ownership; debt management, including bankruptcy; purchasing and leasing property including vehicles; and retirement planning
which are part of a lifelong financial journey.

Information Processing 10, 20, 30
The Information Processing program is developed within four broad areas or strands that are integrated throughout the
curriculum:
     • Touch Keyboarding provides students with the opportunity to use the computer keyboard efficiently to process
         information
     • Computer Applications are used as tools to assist in the application of learned processes, knowledge, and skills for the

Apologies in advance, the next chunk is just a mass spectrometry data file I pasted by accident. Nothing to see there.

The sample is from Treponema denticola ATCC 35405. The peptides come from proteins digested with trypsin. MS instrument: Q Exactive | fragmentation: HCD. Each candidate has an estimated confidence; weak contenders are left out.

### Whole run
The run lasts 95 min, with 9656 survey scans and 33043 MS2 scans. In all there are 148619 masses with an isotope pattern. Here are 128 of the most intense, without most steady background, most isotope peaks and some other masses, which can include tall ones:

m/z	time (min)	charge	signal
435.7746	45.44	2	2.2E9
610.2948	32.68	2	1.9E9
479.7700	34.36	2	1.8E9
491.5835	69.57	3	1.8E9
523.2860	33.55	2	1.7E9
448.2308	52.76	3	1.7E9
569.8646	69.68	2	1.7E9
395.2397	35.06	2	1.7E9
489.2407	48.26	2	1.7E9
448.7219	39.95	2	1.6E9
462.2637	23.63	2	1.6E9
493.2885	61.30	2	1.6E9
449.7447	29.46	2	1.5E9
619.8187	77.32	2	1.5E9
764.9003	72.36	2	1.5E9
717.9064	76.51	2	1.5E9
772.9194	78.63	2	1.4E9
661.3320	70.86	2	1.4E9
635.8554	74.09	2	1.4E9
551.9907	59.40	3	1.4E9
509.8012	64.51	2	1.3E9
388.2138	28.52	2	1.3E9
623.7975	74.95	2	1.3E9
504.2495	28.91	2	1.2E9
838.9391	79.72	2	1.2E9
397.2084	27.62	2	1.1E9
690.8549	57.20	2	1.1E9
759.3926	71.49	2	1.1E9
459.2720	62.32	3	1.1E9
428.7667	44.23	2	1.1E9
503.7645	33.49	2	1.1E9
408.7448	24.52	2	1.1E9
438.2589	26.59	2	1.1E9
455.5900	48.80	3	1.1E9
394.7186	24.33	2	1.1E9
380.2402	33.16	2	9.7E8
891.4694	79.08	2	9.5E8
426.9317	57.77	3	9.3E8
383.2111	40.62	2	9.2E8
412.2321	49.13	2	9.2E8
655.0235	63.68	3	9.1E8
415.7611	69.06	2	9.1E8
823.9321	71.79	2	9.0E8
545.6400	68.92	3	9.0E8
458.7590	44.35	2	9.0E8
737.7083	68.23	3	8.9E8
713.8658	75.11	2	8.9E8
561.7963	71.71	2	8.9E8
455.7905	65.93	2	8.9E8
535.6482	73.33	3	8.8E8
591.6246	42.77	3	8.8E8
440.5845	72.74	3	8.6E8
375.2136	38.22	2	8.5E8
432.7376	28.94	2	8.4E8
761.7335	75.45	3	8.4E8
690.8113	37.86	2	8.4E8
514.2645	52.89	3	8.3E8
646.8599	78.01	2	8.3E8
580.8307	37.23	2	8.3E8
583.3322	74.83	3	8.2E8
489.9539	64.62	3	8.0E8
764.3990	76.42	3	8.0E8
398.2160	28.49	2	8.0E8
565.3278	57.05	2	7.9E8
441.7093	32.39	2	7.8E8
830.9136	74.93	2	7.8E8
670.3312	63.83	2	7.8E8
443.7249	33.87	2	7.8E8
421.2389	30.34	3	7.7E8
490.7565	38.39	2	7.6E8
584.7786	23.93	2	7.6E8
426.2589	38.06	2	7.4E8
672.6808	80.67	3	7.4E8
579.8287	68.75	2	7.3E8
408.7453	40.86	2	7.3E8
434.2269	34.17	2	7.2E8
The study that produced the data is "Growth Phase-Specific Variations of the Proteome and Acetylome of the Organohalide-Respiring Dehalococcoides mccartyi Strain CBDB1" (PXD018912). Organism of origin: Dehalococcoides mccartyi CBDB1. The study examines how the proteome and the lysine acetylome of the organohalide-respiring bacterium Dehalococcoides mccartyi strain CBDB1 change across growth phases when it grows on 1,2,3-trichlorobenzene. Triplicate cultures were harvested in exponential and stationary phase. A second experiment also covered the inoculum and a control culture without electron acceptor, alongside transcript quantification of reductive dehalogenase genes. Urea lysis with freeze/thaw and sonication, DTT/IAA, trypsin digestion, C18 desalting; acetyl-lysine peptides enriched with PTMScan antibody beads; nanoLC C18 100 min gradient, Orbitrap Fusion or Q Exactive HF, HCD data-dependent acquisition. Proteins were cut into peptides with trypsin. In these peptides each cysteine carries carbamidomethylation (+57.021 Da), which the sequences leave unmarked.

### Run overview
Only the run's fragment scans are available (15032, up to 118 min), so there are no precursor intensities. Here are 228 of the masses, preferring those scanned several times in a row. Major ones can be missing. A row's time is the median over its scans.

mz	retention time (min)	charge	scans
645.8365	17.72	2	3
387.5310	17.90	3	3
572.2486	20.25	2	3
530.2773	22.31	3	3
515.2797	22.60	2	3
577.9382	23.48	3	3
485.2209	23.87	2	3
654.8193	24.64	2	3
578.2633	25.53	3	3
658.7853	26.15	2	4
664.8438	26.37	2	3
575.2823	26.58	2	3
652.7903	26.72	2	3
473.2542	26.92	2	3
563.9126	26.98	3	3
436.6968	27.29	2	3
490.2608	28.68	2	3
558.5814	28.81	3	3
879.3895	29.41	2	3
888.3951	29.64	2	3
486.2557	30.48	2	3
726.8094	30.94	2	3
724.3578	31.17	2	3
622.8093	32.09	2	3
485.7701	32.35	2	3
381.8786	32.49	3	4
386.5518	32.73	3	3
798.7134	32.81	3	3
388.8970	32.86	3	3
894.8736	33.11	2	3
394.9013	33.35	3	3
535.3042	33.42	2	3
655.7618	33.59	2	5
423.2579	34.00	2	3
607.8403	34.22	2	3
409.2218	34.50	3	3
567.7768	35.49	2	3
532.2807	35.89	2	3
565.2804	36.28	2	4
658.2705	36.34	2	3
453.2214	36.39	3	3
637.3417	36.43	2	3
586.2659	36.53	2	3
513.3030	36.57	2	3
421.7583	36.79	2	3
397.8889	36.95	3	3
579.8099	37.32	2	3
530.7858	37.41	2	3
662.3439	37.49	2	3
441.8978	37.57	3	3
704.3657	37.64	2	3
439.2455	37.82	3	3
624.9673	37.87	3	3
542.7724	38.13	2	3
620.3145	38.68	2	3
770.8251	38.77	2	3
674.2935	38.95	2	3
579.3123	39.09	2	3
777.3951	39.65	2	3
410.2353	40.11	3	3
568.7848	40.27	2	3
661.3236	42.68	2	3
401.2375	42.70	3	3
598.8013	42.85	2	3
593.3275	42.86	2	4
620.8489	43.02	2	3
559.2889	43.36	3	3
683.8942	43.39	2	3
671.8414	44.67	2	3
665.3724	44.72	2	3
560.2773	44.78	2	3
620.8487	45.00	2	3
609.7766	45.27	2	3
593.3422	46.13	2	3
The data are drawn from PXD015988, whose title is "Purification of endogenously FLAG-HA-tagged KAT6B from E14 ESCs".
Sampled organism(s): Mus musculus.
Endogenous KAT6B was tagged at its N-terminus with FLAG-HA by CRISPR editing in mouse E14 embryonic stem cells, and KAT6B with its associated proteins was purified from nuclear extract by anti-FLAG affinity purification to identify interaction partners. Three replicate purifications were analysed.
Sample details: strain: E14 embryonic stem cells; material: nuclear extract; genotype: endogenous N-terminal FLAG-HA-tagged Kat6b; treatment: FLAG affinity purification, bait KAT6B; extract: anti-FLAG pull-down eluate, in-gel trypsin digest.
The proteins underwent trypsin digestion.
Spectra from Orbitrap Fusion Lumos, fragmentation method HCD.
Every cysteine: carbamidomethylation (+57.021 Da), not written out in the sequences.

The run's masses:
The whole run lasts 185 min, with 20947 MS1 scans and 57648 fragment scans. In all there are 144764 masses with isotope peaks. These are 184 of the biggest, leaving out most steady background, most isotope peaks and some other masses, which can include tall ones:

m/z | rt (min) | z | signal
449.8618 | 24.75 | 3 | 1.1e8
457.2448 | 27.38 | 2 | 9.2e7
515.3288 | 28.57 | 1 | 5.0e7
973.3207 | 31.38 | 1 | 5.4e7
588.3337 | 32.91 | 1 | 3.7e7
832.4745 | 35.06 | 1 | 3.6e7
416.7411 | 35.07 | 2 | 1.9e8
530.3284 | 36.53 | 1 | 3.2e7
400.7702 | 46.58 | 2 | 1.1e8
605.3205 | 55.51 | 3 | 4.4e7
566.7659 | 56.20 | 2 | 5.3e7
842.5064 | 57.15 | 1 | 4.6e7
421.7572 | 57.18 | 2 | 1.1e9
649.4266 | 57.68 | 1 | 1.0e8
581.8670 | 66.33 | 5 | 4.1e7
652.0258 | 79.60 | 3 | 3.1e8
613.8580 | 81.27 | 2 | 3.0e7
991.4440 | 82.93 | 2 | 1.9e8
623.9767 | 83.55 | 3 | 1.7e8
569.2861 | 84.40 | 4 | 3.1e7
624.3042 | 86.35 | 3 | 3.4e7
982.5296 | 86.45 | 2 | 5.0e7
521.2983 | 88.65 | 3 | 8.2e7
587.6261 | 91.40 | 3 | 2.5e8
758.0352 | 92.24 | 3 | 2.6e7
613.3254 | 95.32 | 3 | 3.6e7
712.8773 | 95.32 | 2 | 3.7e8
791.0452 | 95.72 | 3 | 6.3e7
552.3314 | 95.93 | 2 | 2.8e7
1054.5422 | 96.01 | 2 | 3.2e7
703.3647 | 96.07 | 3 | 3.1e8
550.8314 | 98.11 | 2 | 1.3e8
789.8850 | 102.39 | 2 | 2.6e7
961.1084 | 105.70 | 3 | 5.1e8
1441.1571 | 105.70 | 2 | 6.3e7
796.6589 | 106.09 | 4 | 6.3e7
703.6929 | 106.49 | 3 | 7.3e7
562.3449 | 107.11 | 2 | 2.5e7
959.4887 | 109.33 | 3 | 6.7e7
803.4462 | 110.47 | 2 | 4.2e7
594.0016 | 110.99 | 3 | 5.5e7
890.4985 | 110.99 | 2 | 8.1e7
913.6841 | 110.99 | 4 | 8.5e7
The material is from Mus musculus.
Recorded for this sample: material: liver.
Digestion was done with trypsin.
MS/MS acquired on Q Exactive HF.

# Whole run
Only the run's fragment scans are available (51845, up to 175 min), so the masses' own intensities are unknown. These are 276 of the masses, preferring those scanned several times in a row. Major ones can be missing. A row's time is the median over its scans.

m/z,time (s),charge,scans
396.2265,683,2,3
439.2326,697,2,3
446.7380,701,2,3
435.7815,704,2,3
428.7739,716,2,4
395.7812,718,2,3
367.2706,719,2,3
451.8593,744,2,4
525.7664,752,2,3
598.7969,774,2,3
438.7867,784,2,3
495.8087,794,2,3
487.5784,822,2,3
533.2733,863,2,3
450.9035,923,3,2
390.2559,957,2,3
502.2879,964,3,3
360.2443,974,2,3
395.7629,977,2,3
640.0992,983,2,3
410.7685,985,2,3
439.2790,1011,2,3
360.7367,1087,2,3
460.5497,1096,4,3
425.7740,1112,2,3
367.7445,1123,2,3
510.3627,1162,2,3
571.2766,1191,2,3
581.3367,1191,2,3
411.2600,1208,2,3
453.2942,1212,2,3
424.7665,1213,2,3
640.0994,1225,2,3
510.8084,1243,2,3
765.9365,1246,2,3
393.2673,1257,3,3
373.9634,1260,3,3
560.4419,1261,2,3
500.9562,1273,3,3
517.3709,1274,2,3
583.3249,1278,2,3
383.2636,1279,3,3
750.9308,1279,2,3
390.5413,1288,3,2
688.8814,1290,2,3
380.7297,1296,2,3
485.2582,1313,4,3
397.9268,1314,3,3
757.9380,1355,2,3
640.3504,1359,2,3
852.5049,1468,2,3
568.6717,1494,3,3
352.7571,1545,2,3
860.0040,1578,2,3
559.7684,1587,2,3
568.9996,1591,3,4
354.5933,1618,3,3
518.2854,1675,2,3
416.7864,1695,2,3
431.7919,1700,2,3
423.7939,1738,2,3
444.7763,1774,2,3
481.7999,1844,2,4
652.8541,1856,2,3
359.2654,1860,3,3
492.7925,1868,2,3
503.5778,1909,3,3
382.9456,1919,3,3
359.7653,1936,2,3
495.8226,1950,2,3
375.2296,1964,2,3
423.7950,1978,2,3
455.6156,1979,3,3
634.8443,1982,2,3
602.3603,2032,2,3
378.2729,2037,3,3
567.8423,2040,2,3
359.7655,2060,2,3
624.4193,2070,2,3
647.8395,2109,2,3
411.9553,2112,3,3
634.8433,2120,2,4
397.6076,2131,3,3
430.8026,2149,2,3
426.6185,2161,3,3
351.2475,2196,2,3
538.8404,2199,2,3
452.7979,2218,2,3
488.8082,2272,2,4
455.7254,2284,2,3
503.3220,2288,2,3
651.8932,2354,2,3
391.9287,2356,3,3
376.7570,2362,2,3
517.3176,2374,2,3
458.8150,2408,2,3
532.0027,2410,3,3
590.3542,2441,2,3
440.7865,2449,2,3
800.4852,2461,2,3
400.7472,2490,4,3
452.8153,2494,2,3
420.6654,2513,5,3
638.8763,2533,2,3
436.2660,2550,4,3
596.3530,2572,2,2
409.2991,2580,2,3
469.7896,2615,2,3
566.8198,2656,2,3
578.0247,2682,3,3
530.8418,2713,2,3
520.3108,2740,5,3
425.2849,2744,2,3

production of solutions to problems
     • Communications includes written communication, verbal/nonverbal communication, human relations, and electronic
         communication processes
     • Management of Processing Information focuses on increasing the efficiency and productivity of processing information
         and includes topics such as time management, ergonomics, records, and information management.
The core modules at each of the secondary grade levels have a specific focus:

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Information Processing 10
Personal Use Focus- introduction to computer technology, keyboard by touch, IP skills for personal use, introductory word
processing, spreadsheets and multimedia production, internet theory/use/exploration.

Information Processing 20
Prerequisites: Information Processing 10
Business Focus- intermediate keyboarding, Business Information Processing, Introduction to database software and
applications, desktop publishing, multimedia production.

Information Processing 30
Prerequisites: Information Processing 20